First off it can’t be your whole role structure, as you listed only what seems to be the content of tasks/main.yml file. Also, there seems to be an indentation issue, though it might just be a bad paste.

Where should we put this role?

As @utoddl made it clear, there are multiple ways to achieve what you want with Ansible, so I’ll only speak for myself; as stated in a previous message, I usually put each role in its own repo, for reuse value across projects. I’ll direct you again to @chris provided examples, as I do pretty much the same.

Now if you ask specifically ‘where ?’, just pick an appropriate git hosting that fits your needs, is publicly accessible from Internet if you’d like public exposure, and perhaps push your roles to Ansible Galaxy as well, if you’d like them to be listed there.


@chris Why on this your project also has .sh file?

I sometimes write Bash scripts to run Ansible for common tasks, for example a to update the roles:

#!/usr/bin/env bash

if [[ "${1}" ]]; then
  ansible-galaxy install -r requirements.yml --force "${1}"
  ansible-galaxy install -r requirements.yml --force

If you like that sort of script, you may want to look at my update-me script.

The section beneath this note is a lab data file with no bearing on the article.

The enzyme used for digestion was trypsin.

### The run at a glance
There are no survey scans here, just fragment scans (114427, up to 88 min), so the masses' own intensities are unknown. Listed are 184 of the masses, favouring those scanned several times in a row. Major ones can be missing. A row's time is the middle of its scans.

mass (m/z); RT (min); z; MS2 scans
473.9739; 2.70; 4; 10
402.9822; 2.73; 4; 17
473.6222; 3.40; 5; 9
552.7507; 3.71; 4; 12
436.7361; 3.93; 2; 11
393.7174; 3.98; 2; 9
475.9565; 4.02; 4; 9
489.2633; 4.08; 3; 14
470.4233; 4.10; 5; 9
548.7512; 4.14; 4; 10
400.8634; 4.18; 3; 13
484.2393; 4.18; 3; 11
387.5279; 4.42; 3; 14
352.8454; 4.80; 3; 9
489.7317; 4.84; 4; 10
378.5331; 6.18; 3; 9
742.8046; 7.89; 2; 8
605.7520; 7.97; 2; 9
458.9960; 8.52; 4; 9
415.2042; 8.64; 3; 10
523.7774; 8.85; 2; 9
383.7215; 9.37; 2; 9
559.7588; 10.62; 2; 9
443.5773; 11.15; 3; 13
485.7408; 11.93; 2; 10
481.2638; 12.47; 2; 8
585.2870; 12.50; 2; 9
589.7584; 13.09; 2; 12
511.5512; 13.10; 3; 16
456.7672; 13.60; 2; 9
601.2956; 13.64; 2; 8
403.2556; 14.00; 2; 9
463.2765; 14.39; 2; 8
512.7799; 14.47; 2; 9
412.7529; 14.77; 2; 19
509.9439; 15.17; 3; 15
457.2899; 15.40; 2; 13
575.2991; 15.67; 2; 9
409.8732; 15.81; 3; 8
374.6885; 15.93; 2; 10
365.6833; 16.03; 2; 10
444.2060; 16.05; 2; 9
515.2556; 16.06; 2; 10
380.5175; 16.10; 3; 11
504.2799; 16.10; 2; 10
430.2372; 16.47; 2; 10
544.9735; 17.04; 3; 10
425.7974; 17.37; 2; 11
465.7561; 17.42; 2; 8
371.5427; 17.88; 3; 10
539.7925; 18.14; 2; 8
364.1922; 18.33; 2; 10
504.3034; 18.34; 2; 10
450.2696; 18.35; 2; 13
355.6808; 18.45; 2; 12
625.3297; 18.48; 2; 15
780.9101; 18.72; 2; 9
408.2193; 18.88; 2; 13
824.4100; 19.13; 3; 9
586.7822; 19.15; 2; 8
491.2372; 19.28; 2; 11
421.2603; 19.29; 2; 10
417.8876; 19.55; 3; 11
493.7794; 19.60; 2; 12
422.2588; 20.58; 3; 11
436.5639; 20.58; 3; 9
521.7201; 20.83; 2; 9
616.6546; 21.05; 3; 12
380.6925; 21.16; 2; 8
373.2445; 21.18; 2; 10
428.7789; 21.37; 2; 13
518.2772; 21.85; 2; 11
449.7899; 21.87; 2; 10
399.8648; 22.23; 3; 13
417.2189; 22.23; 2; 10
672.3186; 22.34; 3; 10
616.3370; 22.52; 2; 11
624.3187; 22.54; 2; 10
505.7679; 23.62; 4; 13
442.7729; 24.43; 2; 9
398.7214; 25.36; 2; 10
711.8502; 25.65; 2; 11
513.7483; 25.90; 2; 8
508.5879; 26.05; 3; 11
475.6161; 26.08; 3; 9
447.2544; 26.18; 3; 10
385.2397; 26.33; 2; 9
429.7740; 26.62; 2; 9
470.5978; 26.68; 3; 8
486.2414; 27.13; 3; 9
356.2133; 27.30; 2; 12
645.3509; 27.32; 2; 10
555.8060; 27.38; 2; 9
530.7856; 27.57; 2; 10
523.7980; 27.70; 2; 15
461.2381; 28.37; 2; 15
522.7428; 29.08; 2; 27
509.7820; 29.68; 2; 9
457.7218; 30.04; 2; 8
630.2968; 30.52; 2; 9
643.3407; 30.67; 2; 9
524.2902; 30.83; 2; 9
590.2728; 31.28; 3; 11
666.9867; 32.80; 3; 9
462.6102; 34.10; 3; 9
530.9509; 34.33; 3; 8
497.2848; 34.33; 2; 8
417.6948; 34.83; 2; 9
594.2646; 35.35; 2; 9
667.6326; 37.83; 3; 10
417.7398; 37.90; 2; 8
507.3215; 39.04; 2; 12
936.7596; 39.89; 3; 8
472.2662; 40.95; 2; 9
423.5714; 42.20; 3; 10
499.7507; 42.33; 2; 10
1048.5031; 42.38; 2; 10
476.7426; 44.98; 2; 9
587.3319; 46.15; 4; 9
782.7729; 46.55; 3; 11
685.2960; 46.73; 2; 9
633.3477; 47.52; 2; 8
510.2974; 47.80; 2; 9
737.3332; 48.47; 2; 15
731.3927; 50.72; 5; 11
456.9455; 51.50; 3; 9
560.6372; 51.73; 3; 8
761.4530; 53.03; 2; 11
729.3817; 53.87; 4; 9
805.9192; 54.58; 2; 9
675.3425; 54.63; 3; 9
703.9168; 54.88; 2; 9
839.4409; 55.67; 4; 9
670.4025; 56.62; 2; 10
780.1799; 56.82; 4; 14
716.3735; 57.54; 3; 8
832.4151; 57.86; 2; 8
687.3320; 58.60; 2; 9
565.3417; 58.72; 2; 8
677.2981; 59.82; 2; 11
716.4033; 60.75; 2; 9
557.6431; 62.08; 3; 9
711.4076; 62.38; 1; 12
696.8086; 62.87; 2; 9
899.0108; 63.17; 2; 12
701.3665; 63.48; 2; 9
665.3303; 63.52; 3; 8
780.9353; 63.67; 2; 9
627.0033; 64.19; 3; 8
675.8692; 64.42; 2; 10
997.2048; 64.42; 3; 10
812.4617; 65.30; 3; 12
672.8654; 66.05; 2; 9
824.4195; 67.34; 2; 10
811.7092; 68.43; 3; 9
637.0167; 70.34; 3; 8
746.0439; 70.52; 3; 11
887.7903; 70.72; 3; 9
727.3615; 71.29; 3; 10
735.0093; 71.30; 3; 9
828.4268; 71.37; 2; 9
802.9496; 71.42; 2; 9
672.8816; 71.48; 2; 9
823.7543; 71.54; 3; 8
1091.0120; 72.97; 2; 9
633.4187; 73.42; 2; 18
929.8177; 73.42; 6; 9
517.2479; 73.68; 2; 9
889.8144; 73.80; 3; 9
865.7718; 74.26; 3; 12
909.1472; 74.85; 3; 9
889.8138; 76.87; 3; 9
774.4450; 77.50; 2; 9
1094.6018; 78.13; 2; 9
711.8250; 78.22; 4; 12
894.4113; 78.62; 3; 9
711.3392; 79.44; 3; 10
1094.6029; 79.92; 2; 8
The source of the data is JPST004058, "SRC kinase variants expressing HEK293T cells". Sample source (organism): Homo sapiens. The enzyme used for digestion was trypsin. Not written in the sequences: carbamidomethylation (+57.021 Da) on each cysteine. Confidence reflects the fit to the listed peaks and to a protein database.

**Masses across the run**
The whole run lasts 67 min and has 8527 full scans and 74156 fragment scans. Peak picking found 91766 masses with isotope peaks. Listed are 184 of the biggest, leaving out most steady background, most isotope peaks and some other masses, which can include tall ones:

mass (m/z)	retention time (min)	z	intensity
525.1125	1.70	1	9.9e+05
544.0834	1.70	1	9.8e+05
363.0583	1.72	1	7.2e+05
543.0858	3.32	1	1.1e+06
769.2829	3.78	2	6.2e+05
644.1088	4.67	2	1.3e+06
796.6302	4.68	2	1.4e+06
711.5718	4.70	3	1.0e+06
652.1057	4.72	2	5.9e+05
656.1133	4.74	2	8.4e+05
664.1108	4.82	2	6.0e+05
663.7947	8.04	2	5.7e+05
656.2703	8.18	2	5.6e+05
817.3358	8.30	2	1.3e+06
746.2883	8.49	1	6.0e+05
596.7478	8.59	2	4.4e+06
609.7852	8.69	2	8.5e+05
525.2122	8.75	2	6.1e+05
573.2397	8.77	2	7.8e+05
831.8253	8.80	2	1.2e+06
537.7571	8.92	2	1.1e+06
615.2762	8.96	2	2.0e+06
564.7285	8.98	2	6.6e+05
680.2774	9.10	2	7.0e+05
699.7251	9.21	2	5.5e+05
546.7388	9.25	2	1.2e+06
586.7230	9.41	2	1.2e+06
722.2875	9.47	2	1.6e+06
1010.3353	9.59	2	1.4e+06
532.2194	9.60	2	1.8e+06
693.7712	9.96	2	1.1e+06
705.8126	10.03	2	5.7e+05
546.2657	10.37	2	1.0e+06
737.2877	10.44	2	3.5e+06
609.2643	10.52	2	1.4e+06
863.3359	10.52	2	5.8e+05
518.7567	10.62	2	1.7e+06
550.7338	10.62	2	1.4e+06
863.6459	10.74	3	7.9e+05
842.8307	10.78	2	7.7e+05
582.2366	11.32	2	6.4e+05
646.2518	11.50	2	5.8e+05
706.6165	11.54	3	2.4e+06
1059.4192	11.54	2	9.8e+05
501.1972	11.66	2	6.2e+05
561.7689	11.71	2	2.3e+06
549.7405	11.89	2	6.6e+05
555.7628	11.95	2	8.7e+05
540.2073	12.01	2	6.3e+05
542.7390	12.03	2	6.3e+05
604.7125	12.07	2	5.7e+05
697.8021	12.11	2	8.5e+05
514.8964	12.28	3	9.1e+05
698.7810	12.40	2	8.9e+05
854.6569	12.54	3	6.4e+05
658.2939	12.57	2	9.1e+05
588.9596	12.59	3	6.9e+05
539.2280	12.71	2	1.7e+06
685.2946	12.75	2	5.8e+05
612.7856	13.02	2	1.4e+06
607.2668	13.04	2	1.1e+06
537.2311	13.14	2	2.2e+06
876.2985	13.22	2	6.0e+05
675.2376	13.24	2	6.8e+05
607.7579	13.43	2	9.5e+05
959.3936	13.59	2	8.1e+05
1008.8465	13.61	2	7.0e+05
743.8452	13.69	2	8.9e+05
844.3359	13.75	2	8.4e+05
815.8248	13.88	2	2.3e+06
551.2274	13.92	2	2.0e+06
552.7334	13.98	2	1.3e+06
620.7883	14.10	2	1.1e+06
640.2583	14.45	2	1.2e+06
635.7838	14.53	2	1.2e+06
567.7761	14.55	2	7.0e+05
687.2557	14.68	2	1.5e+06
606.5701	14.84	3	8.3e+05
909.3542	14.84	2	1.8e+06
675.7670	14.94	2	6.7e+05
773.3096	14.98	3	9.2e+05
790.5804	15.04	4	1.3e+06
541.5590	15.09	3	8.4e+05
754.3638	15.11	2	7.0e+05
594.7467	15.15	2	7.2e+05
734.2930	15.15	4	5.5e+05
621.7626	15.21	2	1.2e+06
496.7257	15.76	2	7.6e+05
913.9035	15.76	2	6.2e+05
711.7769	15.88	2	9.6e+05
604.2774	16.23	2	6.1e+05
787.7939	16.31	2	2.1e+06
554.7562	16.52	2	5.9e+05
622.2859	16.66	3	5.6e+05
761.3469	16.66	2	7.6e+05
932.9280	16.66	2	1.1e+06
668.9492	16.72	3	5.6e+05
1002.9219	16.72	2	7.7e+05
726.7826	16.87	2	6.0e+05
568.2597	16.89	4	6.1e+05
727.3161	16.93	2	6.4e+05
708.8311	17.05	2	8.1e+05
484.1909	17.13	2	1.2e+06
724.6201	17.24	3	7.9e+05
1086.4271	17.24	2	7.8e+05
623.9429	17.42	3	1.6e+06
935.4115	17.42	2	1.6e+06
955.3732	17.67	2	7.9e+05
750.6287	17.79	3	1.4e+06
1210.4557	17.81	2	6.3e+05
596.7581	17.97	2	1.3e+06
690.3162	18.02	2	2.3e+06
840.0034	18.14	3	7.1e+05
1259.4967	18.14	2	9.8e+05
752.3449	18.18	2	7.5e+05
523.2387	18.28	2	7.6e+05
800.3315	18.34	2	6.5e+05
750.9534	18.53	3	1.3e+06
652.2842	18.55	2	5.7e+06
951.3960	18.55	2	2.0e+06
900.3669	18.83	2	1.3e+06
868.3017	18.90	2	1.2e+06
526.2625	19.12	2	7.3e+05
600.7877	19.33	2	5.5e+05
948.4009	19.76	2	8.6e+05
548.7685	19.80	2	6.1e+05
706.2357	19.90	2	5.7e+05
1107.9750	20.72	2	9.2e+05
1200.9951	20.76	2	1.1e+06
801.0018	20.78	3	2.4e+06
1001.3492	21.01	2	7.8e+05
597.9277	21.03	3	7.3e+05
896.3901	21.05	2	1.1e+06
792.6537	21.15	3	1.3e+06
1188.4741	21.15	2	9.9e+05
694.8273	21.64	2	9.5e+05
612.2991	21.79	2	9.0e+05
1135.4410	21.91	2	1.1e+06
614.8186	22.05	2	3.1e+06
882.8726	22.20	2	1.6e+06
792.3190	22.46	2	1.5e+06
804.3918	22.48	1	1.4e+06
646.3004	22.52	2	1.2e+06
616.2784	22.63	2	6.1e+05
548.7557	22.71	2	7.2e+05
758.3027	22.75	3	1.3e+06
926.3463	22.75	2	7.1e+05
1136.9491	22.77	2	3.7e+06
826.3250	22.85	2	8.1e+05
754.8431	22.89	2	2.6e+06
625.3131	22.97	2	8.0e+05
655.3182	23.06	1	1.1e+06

$ update-me -h
Usage: update-me [-h] [-q] [-p] [-f] [-d] [-x]

Bring local branches up-to-date with their corresponding remotes.
If there are any roles/requirements.yml or collections/requirements.yml
files in the current branch, then use the ansible-galaxy command
to pull those requirements in as well.

  -h   Help: this text
  -q   Quick: skip processing of requirements.yml files.
  -p   Include "-p ./roles/" or "-p ./collections/" on ansible-galaxy commands.
  -f   Include "--force" on ansible-galaxy commands.
  -d   Debug: enables more diagnostic messages.
  -x   Sets the -x flag; eXtremely verbose messaging

The companion script update-all runs update-me on a set of local repos in parallel. It’s a little too familiar with our work environment, but it shouldn’t take more than a few minutes for someone to get it to work elsewhere.

$ update-all -h
Usage: update-all [-h] [-q] [-p] [-f] [-t THREADS]

This progresses through all the git repos in the current directory and runs
the adjacent "update-me" script on each of them.

  -h   Help: this text
  -q   Quick: skip processing of requirements.yml files by passing
       the '-q' flag to "update-me".
  -p   Pass the '-p' flag to "update-me" to include "-p ./roles/"
       or "-p ./collections/" on ansible-galaxy commands.
  -f   Pass the '-f' flag to "update-me" to include "--force"
       on ansible-galaxy commands.
  -d   Debug: enables additional diagnostic messages
  -t THREADS Max number of projects to update simultaneously (default: 8)

Why in this command has the option --force?
Use use .sh file to run automation in github action?

To ensure that all the roles are updated:

ansible-galaxy install --help | grep -e " --force "
  -f, --force           Force overwriting an existing role or collection